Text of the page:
Industrial 3D Printing Accelerates Electric Aircraft Time-to-Market
Ian Wright posted on July 06, 2017 | 6183 views
The Eviation electric aircraft is designed to take nine passengers up to 1,000km at more than 240kts for the same price as a train ticket. (Image courtesy of Eviation.)
The Eviation electric aircraft is designed to take nine passengers up to 1,000km at more than 240kts for the same price as a train ticket. (Image courtesy of Eviation.)
There’s something heartening about seeing new technologies come together, like automation and big data analytics or building information modeling (BIM) and cloud computing—perhaps because it feels like we’re getting a glimpse of the future.

Even bringing together an industrial robot and AI for an art project conjures up images of what the coming smart factories might look like.

The latest example of this synthesis comes from electric airplane manufacturer Eviation Aircraft and 3D printing giant Stratasys. Eviation has been using Stratasys technology to develop an all-electric commuter plane, reportedly saving hundreds of thousands of dollars and months of workforce hours by leveraging additive manufacturing.

The aerospace industry has had an interest in developing electric aircraft for some time, but there are significant engineering challenges involved.

Eviation took a “start from scratch,” holistic approach to the engineering of its electric commuter aircraft. The entire development process, including aerodynamic testing and the propulsion system, was redesigned to maximize the efficiency of electric flight.

Stratasys 3D printing enabled the company to test many of its designs long before it needed to invest in actual certifiable parts, resulting in accelerated processes, innovative designs, and reduced engineering costs.

“Our ability to create new iterations of designs with 3D printing and see how they perform in real-time is helping us reduce critical capital costs, even as we accelerate our rapid prototyping phase,” said Eviation founder and CEO Omer Bar-Yohay. “The kind of highly iterative, in-house manufacturing process that Stratasys 3D printing has refined is crucial to the life of a company in the constantly changing, and highly competitive, transportation space.”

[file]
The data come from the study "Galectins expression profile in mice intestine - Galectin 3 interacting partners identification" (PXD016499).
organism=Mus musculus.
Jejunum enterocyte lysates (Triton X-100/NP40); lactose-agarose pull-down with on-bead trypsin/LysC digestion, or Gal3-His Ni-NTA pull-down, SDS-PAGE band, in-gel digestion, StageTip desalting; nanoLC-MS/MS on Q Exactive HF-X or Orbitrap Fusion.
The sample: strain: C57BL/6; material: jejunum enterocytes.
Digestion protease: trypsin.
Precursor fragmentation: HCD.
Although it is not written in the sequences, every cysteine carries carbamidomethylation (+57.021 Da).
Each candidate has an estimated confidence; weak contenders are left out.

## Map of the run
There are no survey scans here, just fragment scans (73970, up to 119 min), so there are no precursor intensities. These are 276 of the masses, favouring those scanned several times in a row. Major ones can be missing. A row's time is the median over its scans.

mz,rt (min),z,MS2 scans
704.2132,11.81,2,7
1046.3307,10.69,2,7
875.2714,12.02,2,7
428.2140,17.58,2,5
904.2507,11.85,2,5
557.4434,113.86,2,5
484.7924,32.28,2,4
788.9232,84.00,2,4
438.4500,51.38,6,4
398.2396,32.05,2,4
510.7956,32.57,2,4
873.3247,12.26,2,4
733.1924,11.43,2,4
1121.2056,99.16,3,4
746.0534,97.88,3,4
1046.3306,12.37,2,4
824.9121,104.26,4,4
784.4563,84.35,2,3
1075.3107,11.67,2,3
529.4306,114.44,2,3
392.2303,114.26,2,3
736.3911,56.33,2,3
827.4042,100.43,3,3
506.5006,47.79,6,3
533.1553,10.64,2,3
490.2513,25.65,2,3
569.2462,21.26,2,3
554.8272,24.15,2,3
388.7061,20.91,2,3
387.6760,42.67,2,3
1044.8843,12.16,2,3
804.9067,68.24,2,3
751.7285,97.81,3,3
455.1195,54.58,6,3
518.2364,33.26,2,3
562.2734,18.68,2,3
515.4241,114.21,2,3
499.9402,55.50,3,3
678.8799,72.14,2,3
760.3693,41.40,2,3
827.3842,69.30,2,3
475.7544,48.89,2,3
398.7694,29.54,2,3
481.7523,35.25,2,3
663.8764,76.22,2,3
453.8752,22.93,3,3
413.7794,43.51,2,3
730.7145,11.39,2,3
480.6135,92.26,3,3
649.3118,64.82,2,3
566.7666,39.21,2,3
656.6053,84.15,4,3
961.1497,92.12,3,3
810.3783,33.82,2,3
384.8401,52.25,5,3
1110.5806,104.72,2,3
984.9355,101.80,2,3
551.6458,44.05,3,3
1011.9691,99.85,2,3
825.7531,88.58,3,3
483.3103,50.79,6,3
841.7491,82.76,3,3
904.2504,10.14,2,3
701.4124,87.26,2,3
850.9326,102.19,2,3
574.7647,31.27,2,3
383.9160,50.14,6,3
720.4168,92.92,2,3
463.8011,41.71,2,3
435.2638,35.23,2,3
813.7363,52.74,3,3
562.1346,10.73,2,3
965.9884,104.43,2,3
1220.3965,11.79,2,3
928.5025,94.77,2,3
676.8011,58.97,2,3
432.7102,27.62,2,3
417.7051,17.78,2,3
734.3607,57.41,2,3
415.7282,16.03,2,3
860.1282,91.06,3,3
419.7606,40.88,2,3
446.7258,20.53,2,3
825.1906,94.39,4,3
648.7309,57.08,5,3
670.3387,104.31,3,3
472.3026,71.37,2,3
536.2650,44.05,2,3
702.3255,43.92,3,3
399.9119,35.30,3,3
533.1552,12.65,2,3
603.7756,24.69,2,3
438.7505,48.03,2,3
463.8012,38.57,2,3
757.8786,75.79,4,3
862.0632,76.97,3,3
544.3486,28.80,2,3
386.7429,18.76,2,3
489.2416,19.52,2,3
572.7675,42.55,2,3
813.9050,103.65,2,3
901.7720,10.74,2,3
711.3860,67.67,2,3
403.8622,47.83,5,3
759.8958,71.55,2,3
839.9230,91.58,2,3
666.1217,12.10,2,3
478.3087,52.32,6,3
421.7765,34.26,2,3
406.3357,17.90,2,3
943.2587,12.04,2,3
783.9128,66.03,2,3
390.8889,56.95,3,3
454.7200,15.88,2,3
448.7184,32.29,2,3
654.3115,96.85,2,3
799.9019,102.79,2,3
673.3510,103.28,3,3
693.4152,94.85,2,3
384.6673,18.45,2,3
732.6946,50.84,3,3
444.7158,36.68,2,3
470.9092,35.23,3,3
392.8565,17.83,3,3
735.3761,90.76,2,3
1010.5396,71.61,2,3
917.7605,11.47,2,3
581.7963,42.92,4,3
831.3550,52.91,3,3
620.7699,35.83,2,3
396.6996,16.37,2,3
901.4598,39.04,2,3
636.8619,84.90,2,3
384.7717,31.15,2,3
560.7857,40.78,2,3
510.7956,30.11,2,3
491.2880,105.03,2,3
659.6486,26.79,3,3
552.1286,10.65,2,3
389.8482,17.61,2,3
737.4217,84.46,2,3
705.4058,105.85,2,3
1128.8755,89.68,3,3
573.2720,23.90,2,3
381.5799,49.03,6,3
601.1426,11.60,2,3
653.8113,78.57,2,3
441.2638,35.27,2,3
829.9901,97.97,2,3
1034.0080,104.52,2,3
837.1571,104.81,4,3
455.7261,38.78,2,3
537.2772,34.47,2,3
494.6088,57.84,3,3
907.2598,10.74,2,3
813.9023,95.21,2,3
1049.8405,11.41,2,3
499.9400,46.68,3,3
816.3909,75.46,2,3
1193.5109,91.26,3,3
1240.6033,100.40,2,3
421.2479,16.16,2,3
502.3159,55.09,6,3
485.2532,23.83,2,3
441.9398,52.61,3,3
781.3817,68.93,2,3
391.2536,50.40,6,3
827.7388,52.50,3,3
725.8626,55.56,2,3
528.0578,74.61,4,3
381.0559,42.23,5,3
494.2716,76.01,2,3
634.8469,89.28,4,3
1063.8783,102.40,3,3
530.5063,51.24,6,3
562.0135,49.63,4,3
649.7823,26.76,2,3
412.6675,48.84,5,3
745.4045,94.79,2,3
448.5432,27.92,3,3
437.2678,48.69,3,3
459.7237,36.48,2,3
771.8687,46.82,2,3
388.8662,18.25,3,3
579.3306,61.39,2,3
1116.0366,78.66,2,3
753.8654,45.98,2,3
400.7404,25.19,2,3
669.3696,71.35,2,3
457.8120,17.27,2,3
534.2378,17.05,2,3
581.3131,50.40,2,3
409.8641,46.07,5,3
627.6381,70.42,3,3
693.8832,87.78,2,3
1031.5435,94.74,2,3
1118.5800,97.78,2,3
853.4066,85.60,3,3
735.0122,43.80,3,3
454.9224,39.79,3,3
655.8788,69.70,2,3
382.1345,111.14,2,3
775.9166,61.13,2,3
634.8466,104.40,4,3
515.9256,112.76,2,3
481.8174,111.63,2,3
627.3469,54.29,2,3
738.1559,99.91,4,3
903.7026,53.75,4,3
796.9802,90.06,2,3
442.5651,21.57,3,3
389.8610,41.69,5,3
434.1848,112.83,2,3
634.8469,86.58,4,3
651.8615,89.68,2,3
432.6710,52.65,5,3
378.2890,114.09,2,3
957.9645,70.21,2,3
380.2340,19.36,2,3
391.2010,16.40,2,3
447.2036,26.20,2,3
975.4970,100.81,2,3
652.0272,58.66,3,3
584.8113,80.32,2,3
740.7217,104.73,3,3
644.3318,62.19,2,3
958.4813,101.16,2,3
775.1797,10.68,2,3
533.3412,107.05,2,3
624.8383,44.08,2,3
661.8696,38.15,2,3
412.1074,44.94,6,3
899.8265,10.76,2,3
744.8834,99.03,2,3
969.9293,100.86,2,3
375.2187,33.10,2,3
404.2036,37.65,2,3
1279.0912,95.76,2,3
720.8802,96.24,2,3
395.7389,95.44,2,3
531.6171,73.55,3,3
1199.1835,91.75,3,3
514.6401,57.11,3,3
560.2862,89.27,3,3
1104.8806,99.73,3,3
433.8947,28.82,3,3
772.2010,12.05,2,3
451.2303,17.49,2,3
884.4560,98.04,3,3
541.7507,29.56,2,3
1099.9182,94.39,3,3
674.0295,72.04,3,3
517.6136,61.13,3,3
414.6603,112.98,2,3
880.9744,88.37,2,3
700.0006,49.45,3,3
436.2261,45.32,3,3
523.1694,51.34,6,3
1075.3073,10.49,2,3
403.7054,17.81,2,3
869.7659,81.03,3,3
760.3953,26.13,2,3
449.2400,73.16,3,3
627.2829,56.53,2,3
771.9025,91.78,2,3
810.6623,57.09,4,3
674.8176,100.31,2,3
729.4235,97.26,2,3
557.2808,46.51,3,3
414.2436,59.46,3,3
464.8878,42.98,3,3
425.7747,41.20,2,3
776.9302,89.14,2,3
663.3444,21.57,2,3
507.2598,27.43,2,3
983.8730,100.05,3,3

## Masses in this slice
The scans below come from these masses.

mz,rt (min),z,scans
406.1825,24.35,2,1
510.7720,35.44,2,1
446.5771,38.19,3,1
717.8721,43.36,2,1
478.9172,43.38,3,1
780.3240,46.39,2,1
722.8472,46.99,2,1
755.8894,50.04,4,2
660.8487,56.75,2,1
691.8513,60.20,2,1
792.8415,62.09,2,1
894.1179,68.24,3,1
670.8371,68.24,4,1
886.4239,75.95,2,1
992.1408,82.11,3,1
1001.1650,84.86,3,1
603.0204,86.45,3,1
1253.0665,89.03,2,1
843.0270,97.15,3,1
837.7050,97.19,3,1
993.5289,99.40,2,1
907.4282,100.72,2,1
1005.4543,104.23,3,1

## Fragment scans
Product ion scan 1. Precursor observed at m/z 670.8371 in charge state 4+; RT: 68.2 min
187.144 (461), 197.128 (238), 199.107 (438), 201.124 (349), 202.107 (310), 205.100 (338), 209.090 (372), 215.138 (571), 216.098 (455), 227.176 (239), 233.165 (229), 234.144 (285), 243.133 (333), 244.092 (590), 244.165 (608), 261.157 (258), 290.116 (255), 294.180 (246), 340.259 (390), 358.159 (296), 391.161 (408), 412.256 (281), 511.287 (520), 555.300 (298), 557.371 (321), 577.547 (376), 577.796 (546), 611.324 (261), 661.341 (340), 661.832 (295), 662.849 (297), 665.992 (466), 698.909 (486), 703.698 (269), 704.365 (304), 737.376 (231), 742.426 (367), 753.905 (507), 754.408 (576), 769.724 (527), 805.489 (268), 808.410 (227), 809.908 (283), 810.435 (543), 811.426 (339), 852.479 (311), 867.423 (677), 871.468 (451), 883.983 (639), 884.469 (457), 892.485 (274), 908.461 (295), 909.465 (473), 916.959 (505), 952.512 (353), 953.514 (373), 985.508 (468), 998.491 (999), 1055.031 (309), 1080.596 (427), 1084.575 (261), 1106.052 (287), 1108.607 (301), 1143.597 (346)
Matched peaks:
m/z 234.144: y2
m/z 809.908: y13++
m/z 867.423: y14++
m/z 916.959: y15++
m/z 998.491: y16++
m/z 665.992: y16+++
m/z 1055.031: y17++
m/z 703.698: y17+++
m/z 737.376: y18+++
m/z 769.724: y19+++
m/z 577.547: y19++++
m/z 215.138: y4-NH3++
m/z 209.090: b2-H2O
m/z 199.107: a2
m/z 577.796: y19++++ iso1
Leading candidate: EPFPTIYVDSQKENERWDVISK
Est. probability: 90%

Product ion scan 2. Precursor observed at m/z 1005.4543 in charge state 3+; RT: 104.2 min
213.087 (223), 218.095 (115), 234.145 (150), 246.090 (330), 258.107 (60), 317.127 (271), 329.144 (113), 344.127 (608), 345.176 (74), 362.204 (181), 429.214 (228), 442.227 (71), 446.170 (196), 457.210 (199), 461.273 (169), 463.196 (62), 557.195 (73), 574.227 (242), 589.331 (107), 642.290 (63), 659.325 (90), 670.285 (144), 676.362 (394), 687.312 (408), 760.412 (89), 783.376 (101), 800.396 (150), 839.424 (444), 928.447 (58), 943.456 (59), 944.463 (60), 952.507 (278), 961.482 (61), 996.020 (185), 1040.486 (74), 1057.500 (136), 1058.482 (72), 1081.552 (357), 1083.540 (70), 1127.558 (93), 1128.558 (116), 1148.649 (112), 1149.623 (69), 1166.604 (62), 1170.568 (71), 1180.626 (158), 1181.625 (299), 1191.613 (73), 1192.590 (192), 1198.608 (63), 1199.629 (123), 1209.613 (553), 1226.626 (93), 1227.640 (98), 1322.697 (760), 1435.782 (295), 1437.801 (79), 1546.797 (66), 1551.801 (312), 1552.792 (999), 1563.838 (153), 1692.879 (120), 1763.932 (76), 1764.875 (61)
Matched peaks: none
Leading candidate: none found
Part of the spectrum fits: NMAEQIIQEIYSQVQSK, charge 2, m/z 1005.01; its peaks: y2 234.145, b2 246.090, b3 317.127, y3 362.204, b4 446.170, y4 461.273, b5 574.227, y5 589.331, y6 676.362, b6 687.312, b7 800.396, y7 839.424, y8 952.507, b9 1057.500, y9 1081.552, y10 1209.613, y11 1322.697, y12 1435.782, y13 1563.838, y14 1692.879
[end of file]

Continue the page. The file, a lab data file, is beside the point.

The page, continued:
Eviation 3D printed its wing-tip motors in a matter of hours, enabling swifter design and functional evaluation while waiting for the final motors to be shipped. The company’s design also reduces interference drag on the exterior of the aircraft by employing smooth, curved surfaces. Eviation create strong, geometrically complex, lightweight parts to support these surfaces by 3D printing a composite lay-up tool in ULTEM 1010 material, which was then covered with carbon fiber.  

A 3D-printed version of the wing tip motor (left) was produced in 20 hours on the Stratsys Fortus 450mc Production 3D Printer in FDM ABS material until the final motor (right) was delivered. (Image courtesy of Eviation.)
A 3D-printed version of the wing tip motor (left) was produced in 20 hours on the Stratsys Fortus 450mc Production 3D Printer in FDM ABS material until the final motor (right) was delivered. (Image courtesy of Eviation.)
“All in all, in two years of operation we have saved several hundreds of thousands of dollars with Stratasys 3D printing and I would estimate six months or more of workforce hours, which made this project possible,” added Bar-Yohay. “Today we are using the technology for prototyping test parts and tooling; the ability to produce lightweight parts in complex geometries will also enable us to explore the possibility of 3D printing parts for the final aircraft.”

Eviation is expecting to begin flight testing in late 2018 with commercial availability slated for 2021.

For more information, visit the Eviation and Stratasys websites.

Recommended For You